How Self-Publishing Made Today’s Small Independent Presses Possible

Self-publishing brought the ability to print, market, and sell books to the masses

This post was made possible by a sponsorship from Reedsy.

When you look around at the most beloved books of the past decade, the books that seem destined to be classics, one thing becomes clear:

Small presses are amazing.

Whether we’re talking about the more literary side of things (like Citizen or Grief Is A Thing With Feathers, both published by Graywolf) or weirder sci-fi projects (like Small Beer Press raising a $72,000 Kickstarter for John Crowley’s translation of The Chemical Wedding), some of the coolest things happening in the book world are happening by way of the small press.

Some of the coolest things happening in the book world are happening by way of the small press.

We’re also seeing some pretty crazy sales numbers in the indie book world, supporting the idea that small presses are riding a huge wave right now. Between February 2014 and May 2016, the percentage of eBook sales attributed to the Big Five publishers fell from just under 40% to below 25% In that same window of time, indie publishers went from producing under 25% of eBook sales to being responsible for just below 45%.

While the burst of small press publications we’ve seen over the last 10 years or so is undoubtedly a good thing, one thing that often gets overlooked is just how it came to be — and more specifically, how modern self-publishing made it all possible.

To understand all of this, you need to know what makes modern self-publishing different than the self-publishing of 10 years ago.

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How Self-Published Authors Became Book Marketing Experts

In recent history, the only real marketplaces for books were controlled by major publishers. If you were an author who wanted to sell copies of your book, you needed major bookstores to carry it, and that could only happen if you went through a traditional publishing house. Self-publishing, as a result, was reserved for people who didn’t care about selling copies.

With the rise of the internet, and Amazon in particular, self-published authors found a way to sell books that didn’t involve negotiating with bookstores. And when a real sales channel opened up, dozens of book marketing strategies soon followed:

  • There was suddenly a premium on having a good author website, where you could blog or give away free writing to build a massive email list of readers.
  • Authors like Mark Dawson began using Facebook Ads to sell books, A/B test covers and to drive signups to their email lists.
  • Amazon released their own advertising platform (multiple, actually) that authors were able to use to boost their sales.
  • Authors began compiling “street teams” of their friends and colleagues, who could seed their book with reviews and social shares to get the ball rolling when a book debuted.
  • The position of “Freelance Book Publicist” was, for the first time, not just a job title you made up to sound employed.

Self-published authors were approaching book marketing the way a startup might approach marketing their company, and they were killing it.

Self-published authors were approaching book marketing the way a startup might approach marketing their company.

It didn’t take long for the success of self-published authors to trickle into the small press world. After all, most small presses are started by a couple of friends who’d like to publish other writers’ work — typically with the same processes self-published authors use.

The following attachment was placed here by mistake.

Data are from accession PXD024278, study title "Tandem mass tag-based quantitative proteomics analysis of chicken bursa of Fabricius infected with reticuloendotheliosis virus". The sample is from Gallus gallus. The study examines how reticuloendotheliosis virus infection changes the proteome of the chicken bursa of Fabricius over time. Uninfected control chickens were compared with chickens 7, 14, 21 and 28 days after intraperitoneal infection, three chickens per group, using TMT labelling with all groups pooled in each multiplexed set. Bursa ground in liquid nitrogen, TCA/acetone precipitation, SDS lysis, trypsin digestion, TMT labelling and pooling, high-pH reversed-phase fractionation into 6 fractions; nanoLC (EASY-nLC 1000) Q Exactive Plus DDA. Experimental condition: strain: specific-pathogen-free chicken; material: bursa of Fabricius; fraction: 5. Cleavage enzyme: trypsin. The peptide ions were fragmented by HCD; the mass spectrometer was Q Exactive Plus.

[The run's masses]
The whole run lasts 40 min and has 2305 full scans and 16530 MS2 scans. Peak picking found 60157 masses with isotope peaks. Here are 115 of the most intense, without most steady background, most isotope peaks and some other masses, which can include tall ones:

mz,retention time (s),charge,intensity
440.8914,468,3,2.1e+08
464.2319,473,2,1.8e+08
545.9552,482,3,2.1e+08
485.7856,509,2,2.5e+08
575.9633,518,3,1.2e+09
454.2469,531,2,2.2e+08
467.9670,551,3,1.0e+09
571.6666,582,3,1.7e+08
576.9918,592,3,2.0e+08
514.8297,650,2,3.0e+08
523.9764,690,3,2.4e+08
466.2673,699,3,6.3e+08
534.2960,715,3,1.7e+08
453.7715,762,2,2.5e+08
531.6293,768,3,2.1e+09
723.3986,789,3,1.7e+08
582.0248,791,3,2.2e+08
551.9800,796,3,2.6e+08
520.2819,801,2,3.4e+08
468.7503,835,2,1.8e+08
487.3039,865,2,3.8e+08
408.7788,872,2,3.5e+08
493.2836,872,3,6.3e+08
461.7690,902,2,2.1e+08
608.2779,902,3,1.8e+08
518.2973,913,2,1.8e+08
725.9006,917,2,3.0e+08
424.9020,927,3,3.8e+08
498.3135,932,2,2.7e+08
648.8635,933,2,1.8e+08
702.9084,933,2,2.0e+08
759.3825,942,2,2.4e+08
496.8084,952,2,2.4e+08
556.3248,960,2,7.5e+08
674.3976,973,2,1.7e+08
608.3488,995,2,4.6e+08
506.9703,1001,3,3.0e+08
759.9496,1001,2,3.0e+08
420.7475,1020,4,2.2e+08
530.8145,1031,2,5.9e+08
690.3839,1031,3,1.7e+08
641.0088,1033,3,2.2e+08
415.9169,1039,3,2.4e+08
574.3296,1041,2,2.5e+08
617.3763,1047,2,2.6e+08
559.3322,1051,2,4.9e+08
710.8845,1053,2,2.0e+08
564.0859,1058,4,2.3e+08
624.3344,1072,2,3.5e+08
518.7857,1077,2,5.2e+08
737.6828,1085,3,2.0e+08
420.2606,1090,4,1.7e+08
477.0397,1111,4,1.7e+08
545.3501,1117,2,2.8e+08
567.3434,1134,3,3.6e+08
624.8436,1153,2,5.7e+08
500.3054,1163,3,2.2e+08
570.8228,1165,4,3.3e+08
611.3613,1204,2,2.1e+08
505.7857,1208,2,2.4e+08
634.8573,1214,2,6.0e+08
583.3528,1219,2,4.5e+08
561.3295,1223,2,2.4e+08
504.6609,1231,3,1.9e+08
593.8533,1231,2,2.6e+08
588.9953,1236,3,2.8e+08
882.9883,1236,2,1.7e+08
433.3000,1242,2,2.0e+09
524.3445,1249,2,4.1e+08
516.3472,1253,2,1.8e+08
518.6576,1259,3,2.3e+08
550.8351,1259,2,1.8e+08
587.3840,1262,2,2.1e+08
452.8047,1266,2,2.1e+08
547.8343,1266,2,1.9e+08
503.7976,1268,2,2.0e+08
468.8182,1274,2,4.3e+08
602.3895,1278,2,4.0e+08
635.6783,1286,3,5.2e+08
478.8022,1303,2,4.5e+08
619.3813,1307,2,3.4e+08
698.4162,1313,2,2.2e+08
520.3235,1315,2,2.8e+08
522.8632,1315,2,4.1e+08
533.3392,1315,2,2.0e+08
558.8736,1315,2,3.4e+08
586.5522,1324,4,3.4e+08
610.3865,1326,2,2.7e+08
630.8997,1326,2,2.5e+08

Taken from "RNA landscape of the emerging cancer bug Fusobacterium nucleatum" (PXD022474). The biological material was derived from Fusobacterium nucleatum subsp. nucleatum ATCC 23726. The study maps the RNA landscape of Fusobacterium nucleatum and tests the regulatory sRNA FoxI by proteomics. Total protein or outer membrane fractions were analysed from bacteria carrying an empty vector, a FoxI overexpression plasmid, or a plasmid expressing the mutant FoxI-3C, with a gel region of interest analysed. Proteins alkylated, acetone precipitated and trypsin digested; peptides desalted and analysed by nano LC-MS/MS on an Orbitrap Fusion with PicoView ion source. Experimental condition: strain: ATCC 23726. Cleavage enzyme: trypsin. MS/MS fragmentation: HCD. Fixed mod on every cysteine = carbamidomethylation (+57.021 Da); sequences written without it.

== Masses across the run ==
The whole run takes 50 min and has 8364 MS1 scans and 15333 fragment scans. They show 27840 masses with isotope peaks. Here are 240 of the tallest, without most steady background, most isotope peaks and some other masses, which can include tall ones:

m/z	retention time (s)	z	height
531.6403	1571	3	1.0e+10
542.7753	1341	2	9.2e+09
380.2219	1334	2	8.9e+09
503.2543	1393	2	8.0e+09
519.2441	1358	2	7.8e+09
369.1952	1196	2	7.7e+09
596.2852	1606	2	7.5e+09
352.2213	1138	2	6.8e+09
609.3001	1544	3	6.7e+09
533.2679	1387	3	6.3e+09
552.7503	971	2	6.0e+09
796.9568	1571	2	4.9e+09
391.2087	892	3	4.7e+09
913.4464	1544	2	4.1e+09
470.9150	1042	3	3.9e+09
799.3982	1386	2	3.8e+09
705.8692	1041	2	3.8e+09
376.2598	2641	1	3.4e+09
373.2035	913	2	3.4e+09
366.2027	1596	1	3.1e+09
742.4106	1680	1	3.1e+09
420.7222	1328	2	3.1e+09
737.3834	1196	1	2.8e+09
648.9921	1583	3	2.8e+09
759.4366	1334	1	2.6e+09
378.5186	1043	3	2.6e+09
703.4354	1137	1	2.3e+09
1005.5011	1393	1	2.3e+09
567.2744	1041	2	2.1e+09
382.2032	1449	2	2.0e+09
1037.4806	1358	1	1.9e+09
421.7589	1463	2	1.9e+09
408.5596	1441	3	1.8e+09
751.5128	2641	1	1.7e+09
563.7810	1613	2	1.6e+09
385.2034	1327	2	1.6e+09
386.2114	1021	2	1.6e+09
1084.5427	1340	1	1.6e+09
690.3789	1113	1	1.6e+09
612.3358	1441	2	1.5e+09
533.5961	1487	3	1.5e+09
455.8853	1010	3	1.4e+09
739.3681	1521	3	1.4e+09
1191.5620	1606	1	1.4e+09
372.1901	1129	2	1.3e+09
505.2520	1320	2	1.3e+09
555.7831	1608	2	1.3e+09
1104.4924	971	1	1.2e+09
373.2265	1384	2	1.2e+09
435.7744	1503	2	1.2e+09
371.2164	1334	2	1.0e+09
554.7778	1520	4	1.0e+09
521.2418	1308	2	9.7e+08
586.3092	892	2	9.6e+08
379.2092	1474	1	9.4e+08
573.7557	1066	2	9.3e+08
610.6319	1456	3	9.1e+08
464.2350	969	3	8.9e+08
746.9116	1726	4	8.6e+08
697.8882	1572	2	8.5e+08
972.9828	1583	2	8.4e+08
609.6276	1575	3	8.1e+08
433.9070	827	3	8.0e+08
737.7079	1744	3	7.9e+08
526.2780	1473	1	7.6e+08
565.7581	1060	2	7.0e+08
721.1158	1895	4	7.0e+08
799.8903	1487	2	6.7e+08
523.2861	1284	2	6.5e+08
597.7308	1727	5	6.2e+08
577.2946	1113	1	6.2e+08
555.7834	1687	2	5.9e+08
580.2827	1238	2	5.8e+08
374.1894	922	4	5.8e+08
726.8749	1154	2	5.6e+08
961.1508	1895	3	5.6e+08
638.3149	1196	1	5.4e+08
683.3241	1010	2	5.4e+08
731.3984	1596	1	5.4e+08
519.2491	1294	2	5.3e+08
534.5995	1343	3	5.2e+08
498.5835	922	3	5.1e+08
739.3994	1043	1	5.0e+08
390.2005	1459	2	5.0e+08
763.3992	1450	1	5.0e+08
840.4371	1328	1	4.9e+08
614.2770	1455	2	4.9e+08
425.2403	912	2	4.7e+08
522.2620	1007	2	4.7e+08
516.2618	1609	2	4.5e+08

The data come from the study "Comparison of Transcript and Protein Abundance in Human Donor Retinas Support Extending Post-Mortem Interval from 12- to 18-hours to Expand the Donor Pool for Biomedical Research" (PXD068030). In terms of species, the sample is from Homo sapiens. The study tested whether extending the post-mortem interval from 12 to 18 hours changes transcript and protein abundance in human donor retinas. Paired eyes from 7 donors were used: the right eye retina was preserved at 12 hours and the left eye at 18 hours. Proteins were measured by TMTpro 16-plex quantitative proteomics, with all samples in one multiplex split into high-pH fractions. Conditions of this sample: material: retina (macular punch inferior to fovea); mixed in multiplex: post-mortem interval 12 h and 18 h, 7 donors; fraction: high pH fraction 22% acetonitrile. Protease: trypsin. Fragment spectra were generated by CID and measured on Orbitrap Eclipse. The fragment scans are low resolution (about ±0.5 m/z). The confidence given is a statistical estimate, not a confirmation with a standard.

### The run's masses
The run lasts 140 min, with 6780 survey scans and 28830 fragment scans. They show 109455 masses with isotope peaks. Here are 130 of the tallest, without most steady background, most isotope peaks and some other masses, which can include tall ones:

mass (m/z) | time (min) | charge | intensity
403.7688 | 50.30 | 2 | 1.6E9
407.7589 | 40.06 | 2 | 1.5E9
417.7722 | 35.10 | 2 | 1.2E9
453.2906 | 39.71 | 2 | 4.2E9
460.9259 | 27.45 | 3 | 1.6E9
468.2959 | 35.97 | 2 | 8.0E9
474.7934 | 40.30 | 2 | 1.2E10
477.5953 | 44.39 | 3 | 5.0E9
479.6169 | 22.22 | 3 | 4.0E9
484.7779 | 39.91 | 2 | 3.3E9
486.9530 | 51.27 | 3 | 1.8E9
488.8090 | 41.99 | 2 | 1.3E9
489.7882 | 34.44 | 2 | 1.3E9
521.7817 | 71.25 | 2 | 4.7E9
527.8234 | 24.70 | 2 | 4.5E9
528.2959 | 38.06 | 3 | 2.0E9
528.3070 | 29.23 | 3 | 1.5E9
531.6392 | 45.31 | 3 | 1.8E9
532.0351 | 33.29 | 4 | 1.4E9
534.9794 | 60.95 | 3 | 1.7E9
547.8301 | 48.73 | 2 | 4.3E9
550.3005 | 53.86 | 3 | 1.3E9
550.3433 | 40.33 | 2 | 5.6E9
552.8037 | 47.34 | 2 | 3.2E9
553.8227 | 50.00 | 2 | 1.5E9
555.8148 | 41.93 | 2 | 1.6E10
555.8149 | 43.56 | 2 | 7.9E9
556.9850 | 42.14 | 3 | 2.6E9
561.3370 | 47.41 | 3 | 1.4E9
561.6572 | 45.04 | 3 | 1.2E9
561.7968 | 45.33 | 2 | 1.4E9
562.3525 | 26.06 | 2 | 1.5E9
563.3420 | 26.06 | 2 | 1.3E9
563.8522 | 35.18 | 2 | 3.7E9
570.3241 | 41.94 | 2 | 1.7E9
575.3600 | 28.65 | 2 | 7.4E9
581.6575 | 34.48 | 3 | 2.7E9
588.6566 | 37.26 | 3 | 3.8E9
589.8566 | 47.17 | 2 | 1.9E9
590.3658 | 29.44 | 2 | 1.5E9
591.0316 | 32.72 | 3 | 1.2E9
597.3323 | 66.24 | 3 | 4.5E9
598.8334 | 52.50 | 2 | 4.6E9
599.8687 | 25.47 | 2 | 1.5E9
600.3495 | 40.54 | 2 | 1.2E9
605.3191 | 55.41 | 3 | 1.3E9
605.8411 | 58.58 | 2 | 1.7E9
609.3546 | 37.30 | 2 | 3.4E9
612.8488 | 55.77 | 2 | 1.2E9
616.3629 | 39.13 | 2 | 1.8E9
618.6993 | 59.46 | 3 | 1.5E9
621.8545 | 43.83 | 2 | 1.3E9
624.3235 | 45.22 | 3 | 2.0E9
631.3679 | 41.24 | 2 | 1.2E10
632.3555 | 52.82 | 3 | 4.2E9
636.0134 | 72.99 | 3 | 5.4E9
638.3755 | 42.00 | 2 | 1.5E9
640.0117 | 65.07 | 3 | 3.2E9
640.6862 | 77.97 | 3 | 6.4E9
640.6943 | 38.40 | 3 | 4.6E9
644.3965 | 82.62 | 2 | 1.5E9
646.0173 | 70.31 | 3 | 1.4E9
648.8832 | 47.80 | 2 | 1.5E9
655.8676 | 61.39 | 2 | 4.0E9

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From Self-Published Authors To A New Generation of Presses

Literary magazines, anthologies, and full-blown presses start popping up at an astounding rate, and some pretty amazing writing was published as a result.

The Adroit Journal, one of the most popular literary journals in America (especially among young writers), was started by a group of teenagers and originally published using a print-on-demand publishing service.

Through some popular events (like letting writers submit unlimited amounts of work to the journal for one weekend), they were able to create a massive subscriber list, and laid the groundwork for an insanely successful journal.

Sibling Rivalry Press, the amazing small press that published Ocean Vuong’s first chapbook, Burnings, uses Ingram — one of the biggest platforms used by self-published authors for book distribution — to distribute their books, and has built a massive community by publishing multiple literary magazines under the Sibling Rivalry umbrella.

And countless small presses use ecommerce platforms like Big Cartel, Shopify, and Squarespace to sell books directly to their readers — something that was previously only done by people who couldn’t get traditional publishing deals, i.e. self-published writers. Here’s an example from the amazing Two Dollar Radio, who recently published Hanif Abdurraqib’s They Can’t Kill Us Until They Kill Us, and host their entire store on Shopify:

All of this points to the same thing. What modern self-publishing has done — whether we’re talking about the small presses listed above or the new generation high-quality hybrid publishers like Bookouture and Mascot Books — is democratized our ability not just to publish books, but to market and sell them.

Modern self-publishing has democratized our ability not just to publish books, but to market and sell them.

As a result, some of the best writing of the last century has been published and championed by some of the coolest presses ever put together.

About the Author

Emmanuel is the CEO of Reedsy, a marketplace that connects authors and publishers with the world’s best editors, designers and marketers. Over 5,000 books have been produced via Reedsy since 2015.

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